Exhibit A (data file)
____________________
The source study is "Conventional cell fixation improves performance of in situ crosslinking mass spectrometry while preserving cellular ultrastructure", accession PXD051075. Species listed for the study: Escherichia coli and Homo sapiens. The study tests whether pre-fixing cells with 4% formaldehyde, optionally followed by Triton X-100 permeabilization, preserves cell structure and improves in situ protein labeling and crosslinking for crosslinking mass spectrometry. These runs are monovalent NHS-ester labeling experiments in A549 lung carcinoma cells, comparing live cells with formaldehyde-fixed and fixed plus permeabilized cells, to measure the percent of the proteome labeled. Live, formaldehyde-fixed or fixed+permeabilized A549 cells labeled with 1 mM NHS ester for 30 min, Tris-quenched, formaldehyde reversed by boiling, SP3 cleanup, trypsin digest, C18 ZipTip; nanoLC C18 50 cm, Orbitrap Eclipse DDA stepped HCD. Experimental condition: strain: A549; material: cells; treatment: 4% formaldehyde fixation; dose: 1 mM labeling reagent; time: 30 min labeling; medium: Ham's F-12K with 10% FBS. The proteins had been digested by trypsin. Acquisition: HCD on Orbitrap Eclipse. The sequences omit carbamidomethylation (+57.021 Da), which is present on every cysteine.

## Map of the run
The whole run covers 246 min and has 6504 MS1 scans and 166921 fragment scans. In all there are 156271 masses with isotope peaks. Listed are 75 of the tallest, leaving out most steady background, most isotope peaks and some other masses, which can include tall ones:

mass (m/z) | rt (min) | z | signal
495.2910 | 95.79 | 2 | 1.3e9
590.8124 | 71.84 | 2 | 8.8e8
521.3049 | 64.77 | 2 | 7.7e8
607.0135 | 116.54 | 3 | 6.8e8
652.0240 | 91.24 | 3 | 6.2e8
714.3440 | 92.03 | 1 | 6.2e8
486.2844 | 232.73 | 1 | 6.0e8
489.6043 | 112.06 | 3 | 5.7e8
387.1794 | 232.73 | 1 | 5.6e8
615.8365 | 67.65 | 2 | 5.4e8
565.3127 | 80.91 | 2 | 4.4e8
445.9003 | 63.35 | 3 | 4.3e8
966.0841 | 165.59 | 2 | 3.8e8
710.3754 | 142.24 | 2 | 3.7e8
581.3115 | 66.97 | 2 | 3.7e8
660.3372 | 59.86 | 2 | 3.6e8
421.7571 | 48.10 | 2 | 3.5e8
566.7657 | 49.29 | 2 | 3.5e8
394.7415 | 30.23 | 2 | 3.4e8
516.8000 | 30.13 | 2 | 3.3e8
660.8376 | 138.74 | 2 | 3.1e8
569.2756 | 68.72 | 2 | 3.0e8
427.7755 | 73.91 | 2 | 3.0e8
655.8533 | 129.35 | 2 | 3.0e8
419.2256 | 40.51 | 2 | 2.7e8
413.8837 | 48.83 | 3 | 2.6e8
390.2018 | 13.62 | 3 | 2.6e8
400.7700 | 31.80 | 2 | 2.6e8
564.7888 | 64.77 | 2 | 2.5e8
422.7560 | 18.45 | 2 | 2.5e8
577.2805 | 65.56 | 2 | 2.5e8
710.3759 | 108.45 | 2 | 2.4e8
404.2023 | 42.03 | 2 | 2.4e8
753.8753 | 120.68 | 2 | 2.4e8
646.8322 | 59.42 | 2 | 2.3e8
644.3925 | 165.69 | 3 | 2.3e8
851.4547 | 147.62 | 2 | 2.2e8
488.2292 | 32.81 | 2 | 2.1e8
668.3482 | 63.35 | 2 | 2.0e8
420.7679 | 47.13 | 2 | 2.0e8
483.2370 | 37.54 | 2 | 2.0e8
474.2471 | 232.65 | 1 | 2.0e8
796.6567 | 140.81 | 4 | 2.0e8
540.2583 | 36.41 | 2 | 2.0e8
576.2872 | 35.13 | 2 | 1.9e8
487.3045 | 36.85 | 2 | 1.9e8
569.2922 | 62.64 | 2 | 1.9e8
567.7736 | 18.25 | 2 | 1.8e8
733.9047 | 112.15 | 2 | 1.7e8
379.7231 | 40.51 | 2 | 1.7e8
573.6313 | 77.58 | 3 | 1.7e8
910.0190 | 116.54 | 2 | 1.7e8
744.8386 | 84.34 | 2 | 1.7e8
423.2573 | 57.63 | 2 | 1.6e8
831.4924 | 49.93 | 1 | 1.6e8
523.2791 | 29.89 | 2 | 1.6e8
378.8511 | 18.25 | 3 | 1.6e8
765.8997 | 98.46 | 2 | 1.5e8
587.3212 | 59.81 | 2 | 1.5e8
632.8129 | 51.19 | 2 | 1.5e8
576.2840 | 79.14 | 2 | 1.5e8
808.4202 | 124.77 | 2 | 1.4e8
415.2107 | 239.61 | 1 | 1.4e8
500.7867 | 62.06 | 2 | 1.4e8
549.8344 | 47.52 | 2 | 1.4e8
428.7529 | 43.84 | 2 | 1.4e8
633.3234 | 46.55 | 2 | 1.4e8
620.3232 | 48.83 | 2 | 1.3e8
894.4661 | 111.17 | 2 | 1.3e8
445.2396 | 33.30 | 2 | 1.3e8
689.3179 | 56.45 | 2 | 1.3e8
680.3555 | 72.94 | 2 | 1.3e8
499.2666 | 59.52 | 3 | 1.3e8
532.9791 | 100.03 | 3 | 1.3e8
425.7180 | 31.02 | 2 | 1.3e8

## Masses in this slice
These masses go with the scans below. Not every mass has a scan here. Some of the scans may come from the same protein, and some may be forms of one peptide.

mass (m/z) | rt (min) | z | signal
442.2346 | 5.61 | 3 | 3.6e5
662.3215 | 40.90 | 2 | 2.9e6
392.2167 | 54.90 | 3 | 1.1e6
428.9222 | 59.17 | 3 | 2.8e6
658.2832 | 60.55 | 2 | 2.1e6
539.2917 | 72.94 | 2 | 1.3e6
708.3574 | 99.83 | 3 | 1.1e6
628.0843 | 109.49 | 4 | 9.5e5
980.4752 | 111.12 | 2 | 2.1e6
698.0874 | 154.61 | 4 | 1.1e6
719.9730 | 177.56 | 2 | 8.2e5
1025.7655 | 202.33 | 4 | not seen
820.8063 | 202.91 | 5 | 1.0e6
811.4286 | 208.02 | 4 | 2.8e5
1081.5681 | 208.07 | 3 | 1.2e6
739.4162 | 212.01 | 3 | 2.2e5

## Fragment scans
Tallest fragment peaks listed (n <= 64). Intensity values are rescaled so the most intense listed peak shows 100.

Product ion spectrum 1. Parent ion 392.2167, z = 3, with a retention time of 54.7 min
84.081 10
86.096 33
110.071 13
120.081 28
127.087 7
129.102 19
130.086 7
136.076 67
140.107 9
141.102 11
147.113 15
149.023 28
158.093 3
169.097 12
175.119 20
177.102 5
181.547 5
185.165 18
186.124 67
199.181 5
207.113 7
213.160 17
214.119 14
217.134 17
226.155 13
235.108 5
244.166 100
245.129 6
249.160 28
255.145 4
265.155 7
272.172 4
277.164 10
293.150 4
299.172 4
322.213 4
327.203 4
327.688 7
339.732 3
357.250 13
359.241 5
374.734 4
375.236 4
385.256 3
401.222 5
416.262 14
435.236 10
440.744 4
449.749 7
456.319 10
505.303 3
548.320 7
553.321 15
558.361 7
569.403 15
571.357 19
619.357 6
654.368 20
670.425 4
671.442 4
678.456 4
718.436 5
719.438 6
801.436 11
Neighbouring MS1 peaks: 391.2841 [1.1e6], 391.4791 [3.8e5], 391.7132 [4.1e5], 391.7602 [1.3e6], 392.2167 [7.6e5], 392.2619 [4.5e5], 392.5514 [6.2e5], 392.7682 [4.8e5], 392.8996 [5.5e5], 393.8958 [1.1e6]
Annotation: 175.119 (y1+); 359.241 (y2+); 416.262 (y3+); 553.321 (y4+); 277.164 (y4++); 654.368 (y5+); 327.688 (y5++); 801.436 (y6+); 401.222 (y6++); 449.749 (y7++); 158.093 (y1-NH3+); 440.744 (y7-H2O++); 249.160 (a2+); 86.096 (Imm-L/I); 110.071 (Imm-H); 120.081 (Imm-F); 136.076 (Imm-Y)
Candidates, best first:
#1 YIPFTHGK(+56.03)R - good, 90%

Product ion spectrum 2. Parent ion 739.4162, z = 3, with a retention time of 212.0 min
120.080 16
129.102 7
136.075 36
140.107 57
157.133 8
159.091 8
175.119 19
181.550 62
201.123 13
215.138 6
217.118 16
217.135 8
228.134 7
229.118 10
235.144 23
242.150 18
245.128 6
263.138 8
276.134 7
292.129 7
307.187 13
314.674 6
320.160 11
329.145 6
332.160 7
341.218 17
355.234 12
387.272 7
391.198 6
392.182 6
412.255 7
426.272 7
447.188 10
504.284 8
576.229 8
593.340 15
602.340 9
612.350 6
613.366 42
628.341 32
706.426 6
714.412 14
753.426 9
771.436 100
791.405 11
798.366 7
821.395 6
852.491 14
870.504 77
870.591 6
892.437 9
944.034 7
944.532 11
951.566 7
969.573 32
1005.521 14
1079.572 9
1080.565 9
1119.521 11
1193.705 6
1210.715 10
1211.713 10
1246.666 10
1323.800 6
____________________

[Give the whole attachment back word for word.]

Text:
The source study is "Conventional cell fixation improves performance of in situ crosslinking mass spectrometry while preserving cellular ultrastructure", accession PXD051075. Species listed for the study: Escherichia coli and Homo sapiens. The study tests whether pre-fixing cells with 4% formaldehyde, optionally followed by Triton X-100 permeabilization, preserves cell structure and improves in situ protein labeling and crosslinking for crosslinking mass spectrometry. These runs are monovalent NHS-ester labeling experiments in A549 lung carcinoma cells, comparing live cells with formaldehyde-fixed and fixed plus permeabilized cells, to measure the percent of the proteome labeled. Live, formaldehyde-fixed or fixed+permeabilized A549 cells labeled with 1 mM NHS ester for 30 min, Tris-quenched, formaldehyde reversed by boiling, SP3 cleanup, trypsin digest, C18 ZipTip; nanoLC C18 50 cm, Orbitrap Eclipse DDA stepped HCD. Experimental condition: strain: A549; material: cells; treatment: 4% formaldehyde fixation; dose: 1 mM labeling reagent; time: 30 min labeling; medium: Ham's F-12K with 10% FBS. The proteins had been digested by trypsin. Acquisition: HCD on Orbitrap Eclipse. The sequences omit carbamidomethylation (+57.021 Da), which is present on every cysteine.

## Map of the run
The whole run covers 246 min and has 6504 MS1 scans and 166921 fragment scans. In all there are 156271 masses with isotope peaks. Listed are 75 of the tallest, leaving out most steady background, most isotope peaks and some other masses, which can include tall ones:

mass (m/z) | rt (min) | z | signal
495.2910 | 95.79 | 2 | 1.3e9
590.8124 | 71.84 | 2 | 8.8e8
521.3049 | 64.77 | 2 | 7.7e8
607.0135 | 116.54 | 3 | 6.8e8
652.0240 | 91.24 | 3 | 6.2e8
714.3440 | 92.03 | 1 | 6.2e8
486.2844 | 232.73 | 1 | 6.0e8
489.6043 | 112.06 | 3 | 5.7e8
387.1794 | 232.73 | 1 | 5.6e8
615.8365 | 67.65 | 2 | 5.4e8
565.3127 | 80.91 | 2 | 4.4e8
445.9003 | 63.35 | 3 | 4.3e8
966.0841 | 165.59 | 2 | 3.8e8
710.3754 | 142.24 | 2 | 3.7e8
581.3115 | 66.97 | 2 | 3.7e8
660.3372 | 59.86 | 2 | 3.6e8
421.7571 | 48.10 | 2 | 3.5e8
566.7657 | 49.29 | 2 | 3.5e8
394.7415 | 30.23 | 2 | 3.4e8
516.8000 | 30.13 | 2 | 3.3e8
660.8376 | 138.74 | 2 | 3.1e8
569.2756 | 68.72 | 2 | 3.0e8
427.7755 | 73.91 | 2 | 3.0e8
655.8533 | 129.35 | 2 | 3.0e8
419.2256 | 40.51 | 2 | 2.7e8
413.8837 | 48.83 | 3 | 2.6e8
390.2018 | 13.62 | 3 | 2.6e8
400.7700 | 31.80 | 2 | 2.6e8
564.7888 | 64.77 | 2 | 2.5e8
422.7560 | 18.45 | 2 | 2.5e8
577.2805 | 65.56 | 2 | 2.5e8
710.3759 | 108.45 | 2 | 2.4e8
404.2023 | 42.03 | 2 | 2.4e8
753.8753 | 120.68 | 2 | 2.4e8
646.8322 | 59.42 | 2 | 2.3e8
644.3925 | 165.69 | 3 | 2.3e8
851.4547 | 147.62 | 2 | 2.2e8
488.2292 | 32.81 | 2 | 2.1e8
668.3482 | 63.35 | 2 | 2.0e8
420.7679 | 47.13 | 2 | 2.0e8
483.2370 | 37.54 | 2 | 2.0e8
474.2471 | 232.65 | 1 | 2.0e8
796.6567 | 140.81 | 4 | 2.0e8
540.2583 | 36.41 | 2 | 2.0e8
576.2872 | 35.13 | 2 | 1.9e8
487.3045 | 36.85 | 2 | 1.9e8
569.2922 | 62.64 | 2 | 1.9e8
567.7736 | 18.25 | 2 | 1.8e8
733.9047 | 112.15 | 2 | 1.7e8
379.7231 | 40.51 | 2 | 1.7e8
573.6313 | 77.58 | 3 | 1.7e8
910.0190 | 116.54 | 2 | 1.7e8
744.8386 | 84.34 | 2 | 1.7e8
423.2573 | 57.63 | 2 | 1.6e8
831.4924 | 49.93 | 1 | 1.6e8
523.2791 | 29.89 | 2 | 1.6e8
378.8511 | 18.25 | 3 | 1.6e8
765.8997 | 98.46 | 2 | 1.5e8
587.3212 | 59.81 | 2 | 1.5e8
632.8129 | 51.19 | 2 | 1.5e8
576.2840 | 79.14 | 2 | 1.5e8
808.4202 | 124.77 | 2 | 1.4e8
415.2107 | 239.61 | 1 | 1.4e8
500.7867 | 62.06 | 2 | 1.4e8
549.8344 | 47.52 | 2 | 1.4e8
428.7529 | 43.84 | 2 | 1.4e8
633.3234 | 46.55 | 2 | 1.4e8
620.3232 | 48.83 | 2 | 1.3e8
894.4661 | 111.17 | 2 | 1.3e8
445.2396 | 33.30 | 2 | 1.3e8
689.3179 | 56.45 | 2 | 1.3e8
680.3555 | 72.94 | 2 | 1.3e8
499.2666 | 59.52 | 3 | 1.3e8
532.9791 | 100.03 | 3 | 1.3e8
425.7180 | 31.02 | 2 | 1.3e8

## Masses in this slice
These masses go with the scans below. Not every mass has a scan here. Some of the scans may come from the same protein, and some may be forms of one peptide.

mass (m/z) | rt (min) | z | signal
442.2346 | 5.61 | 3 | 3.6e5
662.3215 | 40.90 | 2 | 2.9e6
392.2167 | 54.90 | 3 | 1.1e6
428.9222 | 59.17 | 3 | 2.8e6
658.2832 | 60.55 | 2 | 2.1e6
539.2917 | 72.94 | 2 | 1.3e6
708.3574 | 99.83 | 3 | 1.1e6
628.0843 | 109.49 | 4 | 9.5e5
980.4752 | 111.12 | 2 | 2.1e6
698.0874 | 154.61 | 4 | 1.1e6
719.9730 | 177.56 | 2 | 8.2e5
1025.7655 | 202.33 | 4 | not seen
820.8063 | 202.91 | 5 | 1.0e6
811.4286 | 208.02 | 4 | 2.8e5
1081.5681 | 208.07 | 3 | 1.2e6
739.4162 | 212.01 | 3 | 2.2e5

## Fragment scans
Tallest fragment peaks listed (n <= 64). Intensity values are rescaled so the most intense listed peak shows 100.

Product ion spectrum 1. Parent ion 392.2167, z = 3, with a retention time of 54.7 min
84.081 10
86.096 33
110.071 13
120.081 28
127.087 7
129.102 19
130.086 7
136.076 67
140.107 9
141.102 11
147.113 15
149.023 28
158.093 3
169.097 12
175.119 20
177.102 5
181.547 5
185.165 18
186.124 67
199.181 5
207.113 7
213.160 17
214.119 14
217.134 17
226.155 13
235.108 5
244.166 100
245.129 6
249.160 28
255.145 4
265.155 7
272.172 4
277.164 10
293.150 4
299.172 4
322.213 4
327.203 4
327.688 7
339.732 3
357.250 13
359.241 5
374.734 4
375.236 4
385.256 3
401.222 5
416.262 14
435.236 10
440.744 4
449.749 7
456.319 10
505.303 3
548.320 7
553.321 15
558.361 7
569.403 15
571.357 19
619.357 6
654.368 20
670.425 4
671.442 4
678.456 4
718.436 5
719.438 6
801.436 11
Neighbouring MS1 peaks: 391.2841 [1.1e6], 391.4791 [3.8e5], 391.7132 [4.1e5], 391.7602 [1.3e6], 392.2167 [7.6e5], 392.2619 [4.5e5], 392.5514 [6.2e5], 392.7682 [4.8e5], 392.8996 [5.5e5], 393.8958 [1.1e6]
Annotation: 175.119 (y1+); 359.241 (y2+); 416.262 (y3+); 553.321 (y4+); 277.164 (y4++); 654.368 (y5+); 327.688 (y5++); 801.436 (y6+); 401.222 (y6++); 449.749 (y7++); 158.093 (y1-NH3+); 440.744 (y7-H2O++); 249.160 (a2+); 86.096 (Imm-L/I); 110.071 (Imm-H); 120.081 (Imm-F); 136.076 (Imm-Y)
Candidates, best first:
#1 YIPFTHGK(+56.03)R - good, 90%

Product ion spectrum 2. Parent ion 739.4162, z = 3, with a retention time of 212.0 min
120.080 16
129.102 7
136.075 36
140.107 57
157.133 8
159.091 8
175.119 19
181.550 62
201.123 13
215.138 6
217.118 16
217.135 8
228.134 7
229.118 10
235.144 23
242.150 18
245.128 6
263.138 8
276.134 7
292.129 7
307.187 13
314.674 6
320.160 11
329.145 6
332.160 7
341.218 17
355.234 12
387.272 7
391.198 6
392.182 6
412.255 7
426.272 7
447.188 10
504.284 8
576.229 8
593.340 15
602.340 9
612.350 6
613.366 42
628.341 32
706.426 6
714.412 14
753.426 9
771.436 100
791.405 11
798.366 7
821.395 6
852.491 14
870.504 77
870.591 6
892.437 9
944.034 7
944.532 11
951.566 7
969.573 32
1005.521 14
1079.572 9
1080.565 9
1119.521 11
1193.705 6
1210.715 10
1211.713 10
1246.666 10
1323.800 6